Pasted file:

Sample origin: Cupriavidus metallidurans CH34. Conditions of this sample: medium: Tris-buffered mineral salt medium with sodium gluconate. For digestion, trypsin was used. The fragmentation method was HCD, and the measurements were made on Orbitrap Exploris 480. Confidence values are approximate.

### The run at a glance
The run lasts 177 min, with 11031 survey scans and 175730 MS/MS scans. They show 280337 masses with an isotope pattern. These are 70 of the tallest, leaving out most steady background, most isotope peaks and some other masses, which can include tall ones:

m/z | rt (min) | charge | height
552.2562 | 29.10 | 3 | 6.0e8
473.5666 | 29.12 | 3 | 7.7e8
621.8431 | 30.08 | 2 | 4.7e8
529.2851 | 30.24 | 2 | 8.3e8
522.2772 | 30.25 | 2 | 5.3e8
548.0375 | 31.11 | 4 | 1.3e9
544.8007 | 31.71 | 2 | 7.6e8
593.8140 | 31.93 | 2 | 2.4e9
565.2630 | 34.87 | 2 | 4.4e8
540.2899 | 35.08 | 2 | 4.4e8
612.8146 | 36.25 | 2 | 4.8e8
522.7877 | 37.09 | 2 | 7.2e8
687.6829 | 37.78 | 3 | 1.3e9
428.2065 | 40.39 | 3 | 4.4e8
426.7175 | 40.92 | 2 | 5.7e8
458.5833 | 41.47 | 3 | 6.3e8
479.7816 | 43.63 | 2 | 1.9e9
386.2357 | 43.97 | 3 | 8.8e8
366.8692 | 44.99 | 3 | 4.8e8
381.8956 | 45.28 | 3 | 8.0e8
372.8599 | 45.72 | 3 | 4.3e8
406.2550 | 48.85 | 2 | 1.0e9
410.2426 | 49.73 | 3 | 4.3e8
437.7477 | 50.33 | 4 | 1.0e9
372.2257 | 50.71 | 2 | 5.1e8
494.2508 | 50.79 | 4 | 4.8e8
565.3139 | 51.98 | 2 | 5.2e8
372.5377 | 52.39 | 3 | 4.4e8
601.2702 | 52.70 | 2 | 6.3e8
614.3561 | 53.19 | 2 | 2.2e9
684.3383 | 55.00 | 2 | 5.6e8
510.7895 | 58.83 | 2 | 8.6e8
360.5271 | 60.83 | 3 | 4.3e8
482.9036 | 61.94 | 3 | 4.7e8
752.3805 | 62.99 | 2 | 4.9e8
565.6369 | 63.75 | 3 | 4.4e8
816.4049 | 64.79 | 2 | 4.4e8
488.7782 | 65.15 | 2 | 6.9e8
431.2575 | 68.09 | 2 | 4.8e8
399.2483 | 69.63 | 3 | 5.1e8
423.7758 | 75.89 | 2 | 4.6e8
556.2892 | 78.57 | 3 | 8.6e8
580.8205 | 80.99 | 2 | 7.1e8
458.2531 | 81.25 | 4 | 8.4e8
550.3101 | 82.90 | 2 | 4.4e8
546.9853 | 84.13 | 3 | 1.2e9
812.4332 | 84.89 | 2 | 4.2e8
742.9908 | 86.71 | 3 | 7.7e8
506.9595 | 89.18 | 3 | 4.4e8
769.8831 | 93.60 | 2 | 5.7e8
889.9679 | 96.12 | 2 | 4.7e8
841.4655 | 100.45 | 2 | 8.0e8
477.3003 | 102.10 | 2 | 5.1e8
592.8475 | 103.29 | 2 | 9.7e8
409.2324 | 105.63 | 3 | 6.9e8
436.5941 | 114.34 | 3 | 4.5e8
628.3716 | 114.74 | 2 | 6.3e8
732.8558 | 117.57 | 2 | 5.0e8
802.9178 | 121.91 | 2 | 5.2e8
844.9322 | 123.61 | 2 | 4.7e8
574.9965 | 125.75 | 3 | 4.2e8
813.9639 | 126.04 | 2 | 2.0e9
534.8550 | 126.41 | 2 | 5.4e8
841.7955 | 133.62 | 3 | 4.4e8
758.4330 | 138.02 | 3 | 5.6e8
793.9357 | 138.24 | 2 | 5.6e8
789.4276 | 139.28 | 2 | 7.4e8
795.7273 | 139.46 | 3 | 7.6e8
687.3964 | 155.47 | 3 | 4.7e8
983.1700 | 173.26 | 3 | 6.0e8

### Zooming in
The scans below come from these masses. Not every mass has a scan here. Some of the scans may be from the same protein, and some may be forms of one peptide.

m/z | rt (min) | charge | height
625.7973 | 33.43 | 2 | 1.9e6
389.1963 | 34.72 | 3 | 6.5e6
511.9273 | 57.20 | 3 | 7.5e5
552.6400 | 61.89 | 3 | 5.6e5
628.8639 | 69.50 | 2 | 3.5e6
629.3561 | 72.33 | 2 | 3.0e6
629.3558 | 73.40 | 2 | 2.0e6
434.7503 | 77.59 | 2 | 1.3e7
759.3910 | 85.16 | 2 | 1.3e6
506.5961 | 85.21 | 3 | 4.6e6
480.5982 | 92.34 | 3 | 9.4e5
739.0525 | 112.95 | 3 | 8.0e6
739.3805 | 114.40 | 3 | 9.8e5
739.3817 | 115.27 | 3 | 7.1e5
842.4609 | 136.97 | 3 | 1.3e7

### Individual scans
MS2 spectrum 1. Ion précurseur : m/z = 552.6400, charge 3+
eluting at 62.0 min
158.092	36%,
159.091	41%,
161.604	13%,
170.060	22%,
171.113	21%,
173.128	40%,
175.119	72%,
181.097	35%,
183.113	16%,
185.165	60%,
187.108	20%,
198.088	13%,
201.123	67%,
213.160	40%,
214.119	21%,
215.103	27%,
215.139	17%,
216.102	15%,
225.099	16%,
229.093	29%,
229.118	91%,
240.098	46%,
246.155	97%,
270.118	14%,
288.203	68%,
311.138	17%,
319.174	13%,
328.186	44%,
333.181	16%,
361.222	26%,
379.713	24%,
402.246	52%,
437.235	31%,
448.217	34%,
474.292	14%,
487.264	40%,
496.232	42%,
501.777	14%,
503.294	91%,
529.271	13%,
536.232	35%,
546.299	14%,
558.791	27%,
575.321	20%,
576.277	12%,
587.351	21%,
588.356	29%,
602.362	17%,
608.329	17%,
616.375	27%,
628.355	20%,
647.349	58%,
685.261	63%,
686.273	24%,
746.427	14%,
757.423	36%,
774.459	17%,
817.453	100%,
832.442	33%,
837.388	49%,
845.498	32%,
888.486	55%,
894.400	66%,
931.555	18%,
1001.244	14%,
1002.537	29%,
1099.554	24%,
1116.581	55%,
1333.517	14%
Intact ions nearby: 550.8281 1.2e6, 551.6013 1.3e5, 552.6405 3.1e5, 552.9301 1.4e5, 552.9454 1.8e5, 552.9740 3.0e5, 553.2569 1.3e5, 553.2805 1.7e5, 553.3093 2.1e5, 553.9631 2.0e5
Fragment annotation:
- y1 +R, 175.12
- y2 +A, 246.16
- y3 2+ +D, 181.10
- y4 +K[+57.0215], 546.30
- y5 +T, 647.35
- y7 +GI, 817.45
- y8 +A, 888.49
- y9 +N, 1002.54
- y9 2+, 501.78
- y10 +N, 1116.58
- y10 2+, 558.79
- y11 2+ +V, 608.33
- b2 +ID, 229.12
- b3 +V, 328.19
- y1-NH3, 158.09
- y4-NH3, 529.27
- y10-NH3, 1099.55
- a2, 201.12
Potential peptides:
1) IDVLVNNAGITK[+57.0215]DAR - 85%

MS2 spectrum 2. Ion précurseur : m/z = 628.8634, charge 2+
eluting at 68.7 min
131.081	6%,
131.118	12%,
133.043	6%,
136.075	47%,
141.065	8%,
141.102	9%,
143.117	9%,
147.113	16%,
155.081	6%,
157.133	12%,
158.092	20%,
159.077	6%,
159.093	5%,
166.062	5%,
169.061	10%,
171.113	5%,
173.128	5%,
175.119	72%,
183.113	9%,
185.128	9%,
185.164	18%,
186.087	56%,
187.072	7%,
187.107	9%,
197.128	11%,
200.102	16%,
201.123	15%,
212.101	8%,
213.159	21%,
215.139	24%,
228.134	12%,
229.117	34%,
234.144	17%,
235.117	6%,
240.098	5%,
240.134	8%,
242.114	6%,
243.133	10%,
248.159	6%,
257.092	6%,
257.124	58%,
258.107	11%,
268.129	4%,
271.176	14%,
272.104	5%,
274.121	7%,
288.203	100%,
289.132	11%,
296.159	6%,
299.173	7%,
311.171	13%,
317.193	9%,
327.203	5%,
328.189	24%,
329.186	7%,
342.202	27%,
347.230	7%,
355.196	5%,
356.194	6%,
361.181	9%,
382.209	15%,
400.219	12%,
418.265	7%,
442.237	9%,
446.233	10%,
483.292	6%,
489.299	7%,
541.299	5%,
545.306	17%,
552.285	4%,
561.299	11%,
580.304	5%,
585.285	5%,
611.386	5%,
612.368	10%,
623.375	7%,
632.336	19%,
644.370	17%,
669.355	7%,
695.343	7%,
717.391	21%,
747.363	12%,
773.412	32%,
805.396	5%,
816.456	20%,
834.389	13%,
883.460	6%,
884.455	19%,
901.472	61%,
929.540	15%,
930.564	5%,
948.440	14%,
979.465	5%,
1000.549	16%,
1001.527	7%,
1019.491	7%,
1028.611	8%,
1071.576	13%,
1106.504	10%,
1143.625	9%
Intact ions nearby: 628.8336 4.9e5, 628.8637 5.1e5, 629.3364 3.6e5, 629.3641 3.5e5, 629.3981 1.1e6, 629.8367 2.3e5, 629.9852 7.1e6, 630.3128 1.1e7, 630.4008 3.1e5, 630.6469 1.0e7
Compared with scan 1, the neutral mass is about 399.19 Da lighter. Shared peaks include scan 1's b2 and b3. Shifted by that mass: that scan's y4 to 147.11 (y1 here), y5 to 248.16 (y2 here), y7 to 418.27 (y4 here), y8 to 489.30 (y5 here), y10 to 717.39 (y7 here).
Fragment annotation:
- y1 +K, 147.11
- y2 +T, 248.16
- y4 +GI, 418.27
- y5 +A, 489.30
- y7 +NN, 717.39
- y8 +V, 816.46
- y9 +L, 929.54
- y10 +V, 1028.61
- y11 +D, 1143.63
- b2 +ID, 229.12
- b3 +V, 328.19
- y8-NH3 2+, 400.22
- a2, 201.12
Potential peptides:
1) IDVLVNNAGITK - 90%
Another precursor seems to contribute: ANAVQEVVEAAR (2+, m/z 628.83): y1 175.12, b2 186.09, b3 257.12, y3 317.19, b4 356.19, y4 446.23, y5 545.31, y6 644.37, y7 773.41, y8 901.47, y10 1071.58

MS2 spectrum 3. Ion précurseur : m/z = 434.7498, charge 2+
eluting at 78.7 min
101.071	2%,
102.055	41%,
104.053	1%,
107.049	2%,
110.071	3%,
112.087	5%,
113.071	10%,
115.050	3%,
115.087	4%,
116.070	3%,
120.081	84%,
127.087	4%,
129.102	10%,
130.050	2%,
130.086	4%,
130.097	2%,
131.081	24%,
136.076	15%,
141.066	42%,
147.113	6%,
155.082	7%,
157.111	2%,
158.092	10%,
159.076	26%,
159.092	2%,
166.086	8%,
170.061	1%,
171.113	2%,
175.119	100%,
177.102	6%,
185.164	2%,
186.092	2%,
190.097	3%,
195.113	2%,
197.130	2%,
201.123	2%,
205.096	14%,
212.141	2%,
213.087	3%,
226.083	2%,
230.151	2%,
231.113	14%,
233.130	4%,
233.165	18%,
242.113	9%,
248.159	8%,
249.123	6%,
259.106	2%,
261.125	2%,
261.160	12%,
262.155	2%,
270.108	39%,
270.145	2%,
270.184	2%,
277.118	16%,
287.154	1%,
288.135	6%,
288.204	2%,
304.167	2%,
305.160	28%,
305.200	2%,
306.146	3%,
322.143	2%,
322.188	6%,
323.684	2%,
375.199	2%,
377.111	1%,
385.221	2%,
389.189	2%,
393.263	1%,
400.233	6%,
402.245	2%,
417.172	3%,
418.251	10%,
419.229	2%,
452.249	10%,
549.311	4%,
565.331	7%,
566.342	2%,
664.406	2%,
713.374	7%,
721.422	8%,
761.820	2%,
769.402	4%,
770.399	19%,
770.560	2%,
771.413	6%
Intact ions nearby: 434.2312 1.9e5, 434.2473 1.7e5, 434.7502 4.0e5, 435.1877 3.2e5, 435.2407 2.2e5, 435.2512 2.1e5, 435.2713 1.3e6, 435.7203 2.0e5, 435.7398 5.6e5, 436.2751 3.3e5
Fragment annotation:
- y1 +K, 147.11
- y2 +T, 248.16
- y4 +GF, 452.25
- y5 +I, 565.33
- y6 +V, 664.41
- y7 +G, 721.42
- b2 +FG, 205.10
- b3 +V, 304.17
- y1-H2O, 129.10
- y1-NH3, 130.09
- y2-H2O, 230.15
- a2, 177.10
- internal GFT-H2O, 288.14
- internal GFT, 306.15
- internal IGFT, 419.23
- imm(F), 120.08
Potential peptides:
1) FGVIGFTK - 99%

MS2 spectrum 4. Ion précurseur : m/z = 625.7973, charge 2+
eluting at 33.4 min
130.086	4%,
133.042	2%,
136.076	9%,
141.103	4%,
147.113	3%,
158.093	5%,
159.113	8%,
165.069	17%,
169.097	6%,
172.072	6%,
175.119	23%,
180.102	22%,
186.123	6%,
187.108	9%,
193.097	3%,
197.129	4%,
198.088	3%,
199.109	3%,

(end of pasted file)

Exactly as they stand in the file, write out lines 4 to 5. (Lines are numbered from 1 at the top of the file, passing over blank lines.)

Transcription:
m/z | rt (min) | charge | height
552.2562 | 29.10 | 3 | 6.0e8